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On This Day In:
2012 Singing About Love
2011 The Awesome Power Of Truth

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Right is right, even if everyone is against it; and wrong is wrong, even if everyone is for it.
  —  William Penn
[Found at:  http://stevendavisuk.com/
The specific post is at: http://stevendavisuk.com/2013/10/10/my-top-10-motivational-quotes/
  —  KMAB]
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On This Day In:
2012 De Mortuis Nil Nisi Bonum
2011 Similar And Different
2010 Reminiscing
Differences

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It is unprecedented for the men who made a revolution to remain in power after it is over.  Yet one still finds revolutionaries: that proves how badly history is taught.
    —  André Maurois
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On This Day In:
2012 Between Two Worlds
2011 Common Humanity
2010 The Last Two Olympians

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The sweetest path of life leads through the avenues of learning.
  —  David Hume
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On This Day In:
2012 Living Free And Abolition
Morning Wood
2011 I Resemble That Remark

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If the power to do hard work is not talent, it is the best possible substitute for it.
  —  President James A. Garfield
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On This Day In:
2012 Heroes Restored
2011 As You Should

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Well, that’s my excuse anyway.  And I think it’s a good one…
Seriously, I finally got around to seeing the new Thor movie: “Thor: The Dark World“, and I enjoyed it.  Like most comic book movie adaptations it is not great cinema, but it is an enjoyable action flic to keep us interested until the next Avengers movie comes out.  (Actually, the next movie out will be the second Captain America film.)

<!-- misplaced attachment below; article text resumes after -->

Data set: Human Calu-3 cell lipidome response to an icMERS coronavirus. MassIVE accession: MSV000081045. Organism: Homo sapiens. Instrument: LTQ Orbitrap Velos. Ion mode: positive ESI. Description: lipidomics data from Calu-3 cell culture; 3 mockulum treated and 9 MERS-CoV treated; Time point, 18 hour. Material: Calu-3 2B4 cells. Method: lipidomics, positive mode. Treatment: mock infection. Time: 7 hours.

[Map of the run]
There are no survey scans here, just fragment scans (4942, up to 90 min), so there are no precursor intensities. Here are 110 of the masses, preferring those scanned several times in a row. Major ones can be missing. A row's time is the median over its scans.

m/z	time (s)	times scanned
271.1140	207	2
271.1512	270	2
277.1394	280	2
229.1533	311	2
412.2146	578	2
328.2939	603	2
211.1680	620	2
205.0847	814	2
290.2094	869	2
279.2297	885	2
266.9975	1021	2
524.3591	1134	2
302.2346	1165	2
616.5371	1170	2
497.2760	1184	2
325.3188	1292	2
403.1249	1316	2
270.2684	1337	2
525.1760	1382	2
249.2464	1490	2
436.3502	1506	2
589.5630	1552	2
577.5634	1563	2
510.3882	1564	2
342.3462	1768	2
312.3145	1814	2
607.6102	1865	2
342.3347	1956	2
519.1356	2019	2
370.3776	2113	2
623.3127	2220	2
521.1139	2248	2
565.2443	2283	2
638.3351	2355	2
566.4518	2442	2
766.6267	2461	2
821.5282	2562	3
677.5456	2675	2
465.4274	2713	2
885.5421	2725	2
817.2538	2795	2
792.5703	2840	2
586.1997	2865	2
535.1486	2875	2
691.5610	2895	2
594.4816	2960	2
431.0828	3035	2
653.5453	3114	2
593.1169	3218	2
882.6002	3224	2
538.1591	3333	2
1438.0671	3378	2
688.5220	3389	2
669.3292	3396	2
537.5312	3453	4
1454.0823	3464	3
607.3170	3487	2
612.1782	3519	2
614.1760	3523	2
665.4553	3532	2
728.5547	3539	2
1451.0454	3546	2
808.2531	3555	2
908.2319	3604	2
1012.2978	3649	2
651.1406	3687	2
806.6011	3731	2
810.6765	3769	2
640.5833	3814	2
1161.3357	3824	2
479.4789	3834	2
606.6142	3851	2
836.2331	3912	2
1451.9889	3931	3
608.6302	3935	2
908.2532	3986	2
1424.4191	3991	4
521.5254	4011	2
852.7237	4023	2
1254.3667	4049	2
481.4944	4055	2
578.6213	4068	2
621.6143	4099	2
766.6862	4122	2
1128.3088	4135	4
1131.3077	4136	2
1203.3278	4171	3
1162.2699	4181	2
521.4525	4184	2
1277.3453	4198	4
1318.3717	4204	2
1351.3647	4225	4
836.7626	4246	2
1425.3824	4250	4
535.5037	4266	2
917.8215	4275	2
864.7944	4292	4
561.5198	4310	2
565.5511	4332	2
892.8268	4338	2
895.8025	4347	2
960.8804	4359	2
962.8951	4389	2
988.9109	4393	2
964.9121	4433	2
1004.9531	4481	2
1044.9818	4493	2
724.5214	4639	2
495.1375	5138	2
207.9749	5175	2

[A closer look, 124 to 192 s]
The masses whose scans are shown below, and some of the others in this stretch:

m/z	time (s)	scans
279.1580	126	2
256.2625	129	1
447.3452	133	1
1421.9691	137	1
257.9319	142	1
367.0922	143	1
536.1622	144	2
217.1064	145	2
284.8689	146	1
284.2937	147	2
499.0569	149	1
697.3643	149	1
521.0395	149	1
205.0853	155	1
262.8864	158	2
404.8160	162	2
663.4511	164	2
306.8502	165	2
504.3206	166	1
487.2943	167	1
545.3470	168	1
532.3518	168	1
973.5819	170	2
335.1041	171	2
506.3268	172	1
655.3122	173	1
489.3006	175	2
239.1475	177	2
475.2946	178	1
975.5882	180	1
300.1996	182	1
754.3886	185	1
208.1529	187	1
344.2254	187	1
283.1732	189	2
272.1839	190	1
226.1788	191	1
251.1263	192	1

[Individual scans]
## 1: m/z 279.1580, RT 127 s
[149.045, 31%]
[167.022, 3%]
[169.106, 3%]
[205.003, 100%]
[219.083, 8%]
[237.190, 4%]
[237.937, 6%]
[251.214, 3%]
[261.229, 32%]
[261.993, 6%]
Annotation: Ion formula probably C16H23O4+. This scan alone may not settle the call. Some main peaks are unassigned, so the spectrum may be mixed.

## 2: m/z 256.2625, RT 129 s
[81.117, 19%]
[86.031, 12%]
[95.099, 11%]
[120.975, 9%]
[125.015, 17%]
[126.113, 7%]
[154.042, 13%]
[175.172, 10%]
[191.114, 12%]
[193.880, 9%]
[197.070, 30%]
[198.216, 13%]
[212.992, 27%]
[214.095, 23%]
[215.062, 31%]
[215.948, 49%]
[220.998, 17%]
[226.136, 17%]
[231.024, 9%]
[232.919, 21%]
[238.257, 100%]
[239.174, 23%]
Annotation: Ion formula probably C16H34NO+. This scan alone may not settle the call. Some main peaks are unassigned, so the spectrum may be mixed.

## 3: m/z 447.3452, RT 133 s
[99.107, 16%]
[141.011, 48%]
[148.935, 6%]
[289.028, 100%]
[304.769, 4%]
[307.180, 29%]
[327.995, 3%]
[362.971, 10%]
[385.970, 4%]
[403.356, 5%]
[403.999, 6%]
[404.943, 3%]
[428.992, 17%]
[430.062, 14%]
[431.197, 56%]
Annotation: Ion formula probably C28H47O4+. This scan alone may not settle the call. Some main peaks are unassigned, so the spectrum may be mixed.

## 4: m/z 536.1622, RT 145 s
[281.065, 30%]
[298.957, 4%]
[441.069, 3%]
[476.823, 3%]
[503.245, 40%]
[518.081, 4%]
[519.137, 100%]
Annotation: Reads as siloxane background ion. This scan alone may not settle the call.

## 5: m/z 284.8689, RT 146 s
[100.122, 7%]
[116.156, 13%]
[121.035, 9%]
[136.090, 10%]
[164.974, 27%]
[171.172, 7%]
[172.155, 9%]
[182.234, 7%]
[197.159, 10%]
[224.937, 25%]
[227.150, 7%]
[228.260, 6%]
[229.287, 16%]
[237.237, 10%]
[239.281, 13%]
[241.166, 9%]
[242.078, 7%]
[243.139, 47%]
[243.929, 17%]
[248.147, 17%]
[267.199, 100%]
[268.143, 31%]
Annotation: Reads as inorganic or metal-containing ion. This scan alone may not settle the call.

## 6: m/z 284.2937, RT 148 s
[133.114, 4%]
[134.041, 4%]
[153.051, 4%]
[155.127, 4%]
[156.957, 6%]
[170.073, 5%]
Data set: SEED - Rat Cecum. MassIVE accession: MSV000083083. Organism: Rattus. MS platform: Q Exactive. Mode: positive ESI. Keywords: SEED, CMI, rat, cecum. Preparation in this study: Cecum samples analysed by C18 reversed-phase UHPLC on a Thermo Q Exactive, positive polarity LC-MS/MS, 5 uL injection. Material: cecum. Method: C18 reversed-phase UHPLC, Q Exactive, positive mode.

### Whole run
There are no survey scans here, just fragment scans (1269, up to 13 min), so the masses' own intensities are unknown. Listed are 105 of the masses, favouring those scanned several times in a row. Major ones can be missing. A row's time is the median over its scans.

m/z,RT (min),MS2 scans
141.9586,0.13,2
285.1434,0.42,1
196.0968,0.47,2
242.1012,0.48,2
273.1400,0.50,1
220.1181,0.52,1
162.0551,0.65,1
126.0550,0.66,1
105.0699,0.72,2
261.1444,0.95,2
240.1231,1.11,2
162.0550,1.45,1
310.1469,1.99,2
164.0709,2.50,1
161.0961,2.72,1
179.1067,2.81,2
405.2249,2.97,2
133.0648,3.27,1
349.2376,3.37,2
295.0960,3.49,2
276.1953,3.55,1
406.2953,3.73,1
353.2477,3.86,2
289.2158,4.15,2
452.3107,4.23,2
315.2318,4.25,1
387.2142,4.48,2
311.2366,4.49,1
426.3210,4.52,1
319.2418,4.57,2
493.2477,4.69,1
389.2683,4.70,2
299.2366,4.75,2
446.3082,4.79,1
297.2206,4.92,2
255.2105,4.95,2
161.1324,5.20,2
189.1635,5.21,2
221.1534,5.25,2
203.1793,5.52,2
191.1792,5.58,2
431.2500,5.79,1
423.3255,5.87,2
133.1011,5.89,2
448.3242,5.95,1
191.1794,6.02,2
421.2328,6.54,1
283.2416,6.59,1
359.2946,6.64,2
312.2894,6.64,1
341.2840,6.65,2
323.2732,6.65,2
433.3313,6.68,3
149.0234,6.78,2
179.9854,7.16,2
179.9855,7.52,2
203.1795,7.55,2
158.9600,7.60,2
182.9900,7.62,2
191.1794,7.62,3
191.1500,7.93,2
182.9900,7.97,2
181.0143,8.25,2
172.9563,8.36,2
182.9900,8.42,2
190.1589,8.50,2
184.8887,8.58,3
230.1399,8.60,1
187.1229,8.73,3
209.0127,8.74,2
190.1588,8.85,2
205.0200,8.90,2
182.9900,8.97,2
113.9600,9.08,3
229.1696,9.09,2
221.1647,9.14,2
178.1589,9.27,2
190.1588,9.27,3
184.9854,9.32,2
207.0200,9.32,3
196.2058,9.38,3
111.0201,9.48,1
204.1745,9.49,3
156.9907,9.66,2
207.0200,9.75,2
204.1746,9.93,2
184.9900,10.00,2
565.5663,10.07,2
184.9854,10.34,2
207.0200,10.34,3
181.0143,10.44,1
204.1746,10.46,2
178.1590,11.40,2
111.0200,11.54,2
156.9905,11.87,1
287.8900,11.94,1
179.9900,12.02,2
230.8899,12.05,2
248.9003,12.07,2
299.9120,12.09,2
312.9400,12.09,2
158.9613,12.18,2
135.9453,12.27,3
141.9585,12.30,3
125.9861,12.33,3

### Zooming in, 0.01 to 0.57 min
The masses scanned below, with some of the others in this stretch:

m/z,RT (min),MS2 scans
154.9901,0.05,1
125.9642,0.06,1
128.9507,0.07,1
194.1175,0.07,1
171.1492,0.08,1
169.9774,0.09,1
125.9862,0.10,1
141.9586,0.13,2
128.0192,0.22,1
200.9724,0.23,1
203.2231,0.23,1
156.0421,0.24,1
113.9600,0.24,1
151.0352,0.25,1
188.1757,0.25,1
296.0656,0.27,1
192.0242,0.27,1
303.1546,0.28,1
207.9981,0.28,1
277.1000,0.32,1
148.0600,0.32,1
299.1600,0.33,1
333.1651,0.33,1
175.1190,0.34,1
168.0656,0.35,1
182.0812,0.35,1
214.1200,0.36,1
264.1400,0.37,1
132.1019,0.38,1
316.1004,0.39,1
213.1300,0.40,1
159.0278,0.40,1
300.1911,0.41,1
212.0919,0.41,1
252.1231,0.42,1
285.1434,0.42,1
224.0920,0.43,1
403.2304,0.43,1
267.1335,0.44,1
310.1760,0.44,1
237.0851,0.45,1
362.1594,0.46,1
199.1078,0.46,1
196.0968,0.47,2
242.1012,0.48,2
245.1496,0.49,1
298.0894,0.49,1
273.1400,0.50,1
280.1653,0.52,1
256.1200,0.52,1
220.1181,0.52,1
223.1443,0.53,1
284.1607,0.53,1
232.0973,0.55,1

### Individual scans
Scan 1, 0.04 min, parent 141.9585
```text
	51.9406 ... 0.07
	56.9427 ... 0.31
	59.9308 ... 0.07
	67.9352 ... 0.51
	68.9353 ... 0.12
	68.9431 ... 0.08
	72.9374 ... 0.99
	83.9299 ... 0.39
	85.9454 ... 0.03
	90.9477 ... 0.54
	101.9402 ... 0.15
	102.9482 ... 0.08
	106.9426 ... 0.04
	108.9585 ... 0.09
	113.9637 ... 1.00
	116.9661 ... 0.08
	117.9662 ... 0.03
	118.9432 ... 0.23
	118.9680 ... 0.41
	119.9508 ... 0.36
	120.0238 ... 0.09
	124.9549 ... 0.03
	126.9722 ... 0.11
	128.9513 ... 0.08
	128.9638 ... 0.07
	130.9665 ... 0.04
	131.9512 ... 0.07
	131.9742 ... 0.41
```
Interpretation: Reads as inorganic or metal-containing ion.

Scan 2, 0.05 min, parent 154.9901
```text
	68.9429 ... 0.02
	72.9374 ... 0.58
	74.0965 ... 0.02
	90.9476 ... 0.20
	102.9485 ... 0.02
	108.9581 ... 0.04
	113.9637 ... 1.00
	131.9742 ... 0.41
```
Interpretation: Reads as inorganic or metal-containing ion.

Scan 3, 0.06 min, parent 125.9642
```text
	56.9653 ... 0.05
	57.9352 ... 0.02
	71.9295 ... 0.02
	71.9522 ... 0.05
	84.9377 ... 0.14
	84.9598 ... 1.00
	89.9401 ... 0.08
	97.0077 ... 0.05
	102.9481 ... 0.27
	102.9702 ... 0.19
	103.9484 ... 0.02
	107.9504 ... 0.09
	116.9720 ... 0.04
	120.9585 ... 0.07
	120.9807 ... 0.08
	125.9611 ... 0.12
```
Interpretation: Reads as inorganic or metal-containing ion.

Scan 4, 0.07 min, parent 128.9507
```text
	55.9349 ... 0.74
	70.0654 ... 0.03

When reading the Thor comics (as a kid) there were a number of years where they started off just on Earth and then they made a transition to Thor in Asgard which allowed for more epic-heroic story lines.  Thor was almost never a believable character on Earth.  Hello!  How many Earth villains can stand up to a “god”?  But, in Asgard, his character blossomed in my imagination.
The problem in the comics is (was) there weren’t enough known god characters to go around fighting with (let alone against), so a whole slew had to be invented.  This is extended in both Thor movies where not only are there characters which don’t exist in Norse mythology, there are also multiple races (racial in “human” terms that is, not alien) among the Asgardians.  However, once you get past this “politically correct” quirk in the movies it quickly comes down to can they act and carry their roles.  They do, certainly as well as any of the anglo/white “Norse” characters do anyway.
Another “problem” I had with the movie was that the bad guys had power weapons (guns) while the Asgardian’s fight with swords, knives, shields, and, of course, a hammer.  Well, that is, most of the time.  When Asgard is actually invaded, the Asgardians break out the power weapons – in this case multi-barrel anti-aircraft cannons.  All of which looked pretty cool, but left me thinking: “Huh?”